Talking Pictures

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La Maladie Blanche / The White Illness [or disease]

Posted by keith1942 on May 5, 2012

France 2011, Christelle Lhereux, 43 minutes, black and white and colour.

Shown in the New Features at Bradford International Film Festival.

This is an intriguing and visually splendid film. It was screened from HDCam. I did not spot what format the film was actually shot on: and have not found a source yet with that information. It is visually very distinctive: it reminded me of some of the odd formats that Michael Almereyda used in the New York ‘Indie’ scene.

The film is a variation or –re-interpretation of Beauty and the Beast: at one point we se a father reading the book at bedtime to his daughter. This is Myrtle, a little girl who wakes to discover a wandering wild boar, which she follows into the woods and to a cave. The cave also features primitive wall drawings of wild life, including a wild boar. The father, discovering his daughter’s absence, follows, with his gun loaded and ready.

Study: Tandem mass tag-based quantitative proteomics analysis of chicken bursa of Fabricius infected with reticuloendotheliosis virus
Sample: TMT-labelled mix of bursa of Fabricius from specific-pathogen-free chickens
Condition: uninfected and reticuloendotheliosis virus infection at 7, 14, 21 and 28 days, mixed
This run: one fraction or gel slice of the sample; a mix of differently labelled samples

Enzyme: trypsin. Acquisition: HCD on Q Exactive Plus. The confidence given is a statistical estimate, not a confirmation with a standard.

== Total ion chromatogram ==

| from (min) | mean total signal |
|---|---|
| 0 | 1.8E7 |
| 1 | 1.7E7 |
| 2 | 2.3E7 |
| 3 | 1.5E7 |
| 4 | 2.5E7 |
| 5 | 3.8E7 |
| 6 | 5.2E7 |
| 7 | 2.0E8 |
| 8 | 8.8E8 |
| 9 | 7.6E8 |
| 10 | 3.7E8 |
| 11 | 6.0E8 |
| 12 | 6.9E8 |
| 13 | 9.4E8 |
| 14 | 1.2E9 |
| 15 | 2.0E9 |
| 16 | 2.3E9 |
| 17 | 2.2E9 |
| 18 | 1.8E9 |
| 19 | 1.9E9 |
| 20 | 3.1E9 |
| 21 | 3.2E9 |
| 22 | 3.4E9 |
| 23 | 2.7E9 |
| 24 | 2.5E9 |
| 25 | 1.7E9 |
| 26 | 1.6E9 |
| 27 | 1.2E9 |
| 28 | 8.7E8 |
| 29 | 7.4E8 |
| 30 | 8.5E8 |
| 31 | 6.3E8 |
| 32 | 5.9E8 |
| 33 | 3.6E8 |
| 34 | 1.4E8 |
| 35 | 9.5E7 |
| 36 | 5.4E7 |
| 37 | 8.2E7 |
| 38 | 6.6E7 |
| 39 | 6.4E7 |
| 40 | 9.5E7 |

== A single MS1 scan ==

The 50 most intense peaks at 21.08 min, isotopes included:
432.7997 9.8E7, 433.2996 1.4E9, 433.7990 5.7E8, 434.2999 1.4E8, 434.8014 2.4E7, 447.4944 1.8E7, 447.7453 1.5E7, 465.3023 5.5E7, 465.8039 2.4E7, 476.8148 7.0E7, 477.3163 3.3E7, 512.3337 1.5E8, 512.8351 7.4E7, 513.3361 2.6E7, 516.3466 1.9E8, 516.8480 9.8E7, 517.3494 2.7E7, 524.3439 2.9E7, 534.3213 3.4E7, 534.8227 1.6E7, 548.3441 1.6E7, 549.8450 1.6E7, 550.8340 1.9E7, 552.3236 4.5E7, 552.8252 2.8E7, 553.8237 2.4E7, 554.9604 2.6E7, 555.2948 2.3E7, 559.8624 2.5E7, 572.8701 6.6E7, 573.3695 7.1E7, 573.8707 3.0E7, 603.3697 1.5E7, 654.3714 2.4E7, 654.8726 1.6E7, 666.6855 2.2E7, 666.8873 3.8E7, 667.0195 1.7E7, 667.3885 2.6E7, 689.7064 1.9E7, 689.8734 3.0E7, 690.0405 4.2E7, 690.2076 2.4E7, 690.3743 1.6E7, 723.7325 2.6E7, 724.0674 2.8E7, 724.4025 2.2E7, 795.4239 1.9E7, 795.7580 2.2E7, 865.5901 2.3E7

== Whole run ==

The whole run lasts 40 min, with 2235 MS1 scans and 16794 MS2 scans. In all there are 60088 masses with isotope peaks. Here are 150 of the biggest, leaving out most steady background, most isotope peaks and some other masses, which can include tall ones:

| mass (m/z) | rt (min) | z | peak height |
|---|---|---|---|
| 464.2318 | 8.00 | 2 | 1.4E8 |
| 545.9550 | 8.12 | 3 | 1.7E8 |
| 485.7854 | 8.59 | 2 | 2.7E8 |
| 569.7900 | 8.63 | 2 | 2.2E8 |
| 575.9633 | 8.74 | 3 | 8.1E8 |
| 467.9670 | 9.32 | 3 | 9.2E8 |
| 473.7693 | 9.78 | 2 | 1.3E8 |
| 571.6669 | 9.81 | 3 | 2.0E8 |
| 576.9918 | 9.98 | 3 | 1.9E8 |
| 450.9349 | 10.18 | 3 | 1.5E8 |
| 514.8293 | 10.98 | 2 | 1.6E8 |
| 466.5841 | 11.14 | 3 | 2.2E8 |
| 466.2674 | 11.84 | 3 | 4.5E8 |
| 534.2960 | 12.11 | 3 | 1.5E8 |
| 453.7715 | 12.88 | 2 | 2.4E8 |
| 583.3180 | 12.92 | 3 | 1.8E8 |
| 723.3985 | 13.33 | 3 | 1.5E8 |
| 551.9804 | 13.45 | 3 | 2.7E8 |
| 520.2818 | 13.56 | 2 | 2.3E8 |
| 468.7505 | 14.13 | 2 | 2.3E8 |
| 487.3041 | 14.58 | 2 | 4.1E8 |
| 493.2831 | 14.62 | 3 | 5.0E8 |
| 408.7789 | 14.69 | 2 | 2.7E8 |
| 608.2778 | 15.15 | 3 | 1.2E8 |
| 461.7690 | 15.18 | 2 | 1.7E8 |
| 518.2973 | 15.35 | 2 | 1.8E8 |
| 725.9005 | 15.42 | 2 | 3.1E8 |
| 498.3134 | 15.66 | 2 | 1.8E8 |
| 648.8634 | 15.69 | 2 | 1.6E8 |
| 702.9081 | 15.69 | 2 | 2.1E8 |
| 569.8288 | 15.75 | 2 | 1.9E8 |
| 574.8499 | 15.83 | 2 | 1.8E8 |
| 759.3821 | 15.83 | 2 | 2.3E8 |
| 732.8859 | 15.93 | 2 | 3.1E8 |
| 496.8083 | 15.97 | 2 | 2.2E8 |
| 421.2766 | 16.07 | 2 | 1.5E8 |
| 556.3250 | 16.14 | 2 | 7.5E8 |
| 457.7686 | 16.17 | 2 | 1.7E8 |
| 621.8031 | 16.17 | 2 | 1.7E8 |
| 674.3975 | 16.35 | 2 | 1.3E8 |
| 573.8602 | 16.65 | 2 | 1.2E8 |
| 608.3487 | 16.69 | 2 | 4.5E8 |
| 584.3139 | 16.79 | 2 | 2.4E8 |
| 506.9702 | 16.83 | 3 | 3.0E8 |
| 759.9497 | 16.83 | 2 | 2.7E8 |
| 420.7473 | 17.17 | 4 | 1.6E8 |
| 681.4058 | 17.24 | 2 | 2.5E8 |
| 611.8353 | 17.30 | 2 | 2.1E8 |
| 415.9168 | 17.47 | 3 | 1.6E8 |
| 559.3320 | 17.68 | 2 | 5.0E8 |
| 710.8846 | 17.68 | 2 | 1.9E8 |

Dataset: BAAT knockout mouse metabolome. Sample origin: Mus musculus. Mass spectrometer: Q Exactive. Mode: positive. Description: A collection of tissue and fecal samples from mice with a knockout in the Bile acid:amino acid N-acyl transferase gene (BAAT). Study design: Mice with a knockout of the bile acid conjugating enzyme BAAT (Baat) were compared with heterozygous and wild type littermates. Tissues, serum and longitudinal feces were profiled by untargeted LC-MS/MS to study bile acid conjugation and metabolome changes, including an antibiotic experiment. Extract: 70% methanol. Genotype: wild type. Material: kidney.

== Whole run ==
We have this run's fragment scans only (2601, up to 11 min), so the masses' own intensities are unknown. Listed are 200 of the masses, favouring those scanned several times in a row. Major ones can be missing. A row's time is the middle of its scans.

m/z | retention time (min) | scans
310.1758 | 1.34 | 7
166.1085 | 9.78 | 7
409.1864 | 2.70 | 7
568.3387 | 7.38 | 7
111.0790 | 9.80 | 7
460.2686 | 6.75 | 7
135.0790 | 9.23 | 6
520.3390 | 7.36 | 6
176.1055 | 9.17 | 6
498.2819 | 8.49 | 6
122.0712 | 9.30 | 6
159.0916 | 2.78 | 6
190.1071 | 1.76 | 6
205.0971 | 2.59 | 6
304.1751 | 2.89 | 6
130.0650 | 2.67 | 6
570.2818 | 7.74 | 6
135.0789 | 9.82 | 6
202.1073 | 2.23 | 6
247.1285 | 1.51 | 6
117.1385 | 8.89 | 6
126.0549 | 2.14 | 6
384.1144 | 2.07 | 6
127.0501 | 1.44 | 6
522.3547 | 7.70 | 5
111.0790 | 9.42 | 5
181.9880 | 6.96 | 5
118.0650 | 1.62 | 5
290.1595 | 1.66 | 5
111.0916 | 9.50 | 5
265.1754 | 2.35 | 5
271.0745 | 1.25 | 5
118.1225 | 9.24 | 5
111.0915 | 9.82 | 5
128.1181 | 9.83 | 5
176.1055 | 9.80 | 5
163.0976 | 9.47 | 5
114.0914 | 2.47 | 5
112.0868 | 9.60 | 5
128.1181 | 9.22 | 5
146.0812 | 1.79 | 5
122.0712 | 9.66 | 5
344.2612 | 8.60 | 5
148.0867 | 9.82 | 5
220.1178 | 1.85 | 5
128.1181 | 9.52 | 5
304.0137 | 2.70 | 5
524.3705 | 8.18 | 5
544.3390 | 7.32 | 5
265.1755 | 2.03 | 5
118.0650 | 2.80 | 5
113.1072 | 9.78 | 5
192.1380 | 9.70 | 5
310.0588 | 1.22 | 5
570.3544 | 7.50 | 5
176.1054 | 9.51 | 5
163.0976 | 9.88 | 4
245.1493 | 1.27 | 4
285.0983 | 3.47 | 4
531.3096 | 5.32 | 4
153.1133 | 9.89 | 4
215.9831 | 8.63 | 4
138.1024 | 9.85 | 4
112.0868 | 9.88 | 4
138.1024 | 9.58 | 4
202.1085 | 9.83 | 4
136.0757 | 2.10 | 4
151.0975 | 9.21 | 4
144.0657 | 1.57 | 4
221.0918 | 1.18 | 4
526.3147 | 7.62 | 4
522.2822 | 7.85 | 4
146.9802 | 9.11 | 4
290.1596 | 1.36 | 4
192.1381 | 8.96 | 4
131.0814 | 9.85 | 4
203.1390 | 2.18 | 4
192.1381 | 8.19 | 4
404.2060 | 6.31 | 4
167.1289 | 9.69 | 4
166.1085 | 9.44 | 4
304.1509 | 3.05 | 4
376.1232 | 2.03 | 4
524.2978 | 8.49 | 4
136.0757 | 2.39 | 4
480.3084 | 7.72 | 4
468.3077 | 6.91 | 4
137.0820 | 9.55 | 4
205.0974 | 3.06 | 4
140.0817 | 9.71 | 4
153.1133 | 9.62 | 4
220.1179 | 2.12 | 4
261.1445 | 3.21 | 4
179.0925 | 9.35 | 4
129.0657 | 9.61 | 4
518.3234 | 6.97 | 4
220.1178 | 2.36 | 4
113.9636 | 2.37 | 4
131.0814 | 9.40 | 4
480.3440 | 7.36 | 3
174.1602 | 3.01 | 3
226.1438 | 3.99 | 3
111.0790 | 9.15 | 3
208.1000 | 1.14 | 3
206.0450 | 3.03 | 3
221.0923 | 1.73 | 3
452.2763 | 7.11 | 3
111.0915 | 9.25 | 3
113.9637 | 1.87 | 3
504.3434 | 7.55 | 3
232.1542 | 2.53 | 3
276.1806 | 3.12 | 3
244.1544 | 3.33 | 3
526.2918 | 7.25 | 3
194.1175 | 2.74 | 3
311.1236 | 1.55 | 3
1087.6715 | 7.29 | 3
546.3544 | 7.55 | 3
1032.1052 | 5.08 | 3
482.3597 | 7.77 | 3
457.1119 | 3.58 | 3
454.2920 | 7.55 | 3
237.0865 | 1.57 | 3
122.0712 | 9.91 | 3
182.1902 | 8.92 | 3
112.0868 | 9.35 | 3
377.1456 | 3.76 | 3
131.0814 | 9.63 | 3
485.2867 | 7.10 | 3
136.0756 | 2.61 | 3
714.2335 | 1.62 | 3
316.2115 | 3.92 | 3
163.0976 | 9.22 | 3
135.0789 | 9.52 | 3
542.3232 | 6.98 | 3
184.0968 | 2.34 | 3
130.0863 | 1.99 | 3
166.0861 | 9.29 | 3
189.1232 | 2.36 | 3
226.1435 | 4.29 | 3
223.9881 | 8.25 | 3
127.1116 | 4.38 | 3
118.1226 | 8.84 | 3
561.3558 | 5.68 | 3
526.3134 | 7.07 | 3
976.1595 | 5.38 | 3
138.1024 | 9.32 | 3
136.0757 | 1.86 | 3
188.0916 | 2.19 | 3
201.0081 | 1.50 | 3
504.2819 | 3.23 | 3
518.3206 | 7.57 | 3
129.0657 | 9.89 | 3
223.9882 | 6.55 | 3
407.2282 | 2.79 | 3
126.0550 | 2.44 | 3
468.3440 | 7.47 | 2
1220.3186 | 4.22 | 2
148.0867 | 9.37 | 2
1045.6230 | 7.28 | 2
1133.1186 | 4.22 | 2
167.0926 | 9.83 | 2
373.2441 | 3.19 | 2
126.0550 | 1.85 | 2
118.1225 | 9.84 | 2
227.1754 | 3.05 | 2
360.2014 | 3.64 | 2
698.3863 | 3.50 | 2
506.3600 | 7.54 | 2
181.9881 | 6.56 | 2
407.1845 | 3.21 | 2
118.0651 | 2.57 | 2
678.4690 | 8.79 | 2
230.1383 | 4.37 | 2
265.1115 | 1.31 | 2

Clearly the film’s narrative is full of symbolism, mainly I would guess to what is generally referred to as ‘patriarchy’. The Festival Catalogue mentions both Jean Cocteau and Apichatpong Weerasethakul as influences. And the director has developed a reputation in the field of video installations. One can discern all three stands in this half-length feature.

Apart from the ambiguous resonance in the plot the film offers an observational pleasure. The village in which father and daughter live is hosting a festivity. And in the early part of the film we constantly return to observe the children, the passing back and forth in the street and a bar, and an outdoor disco where the teenagers mix and socialise.

The Catalogue describes the film as a ’magical, monochrome, moonlit reverie’, an apt description. It is somewhat delicate but very graceful. It is also offers a substantial fairy tale.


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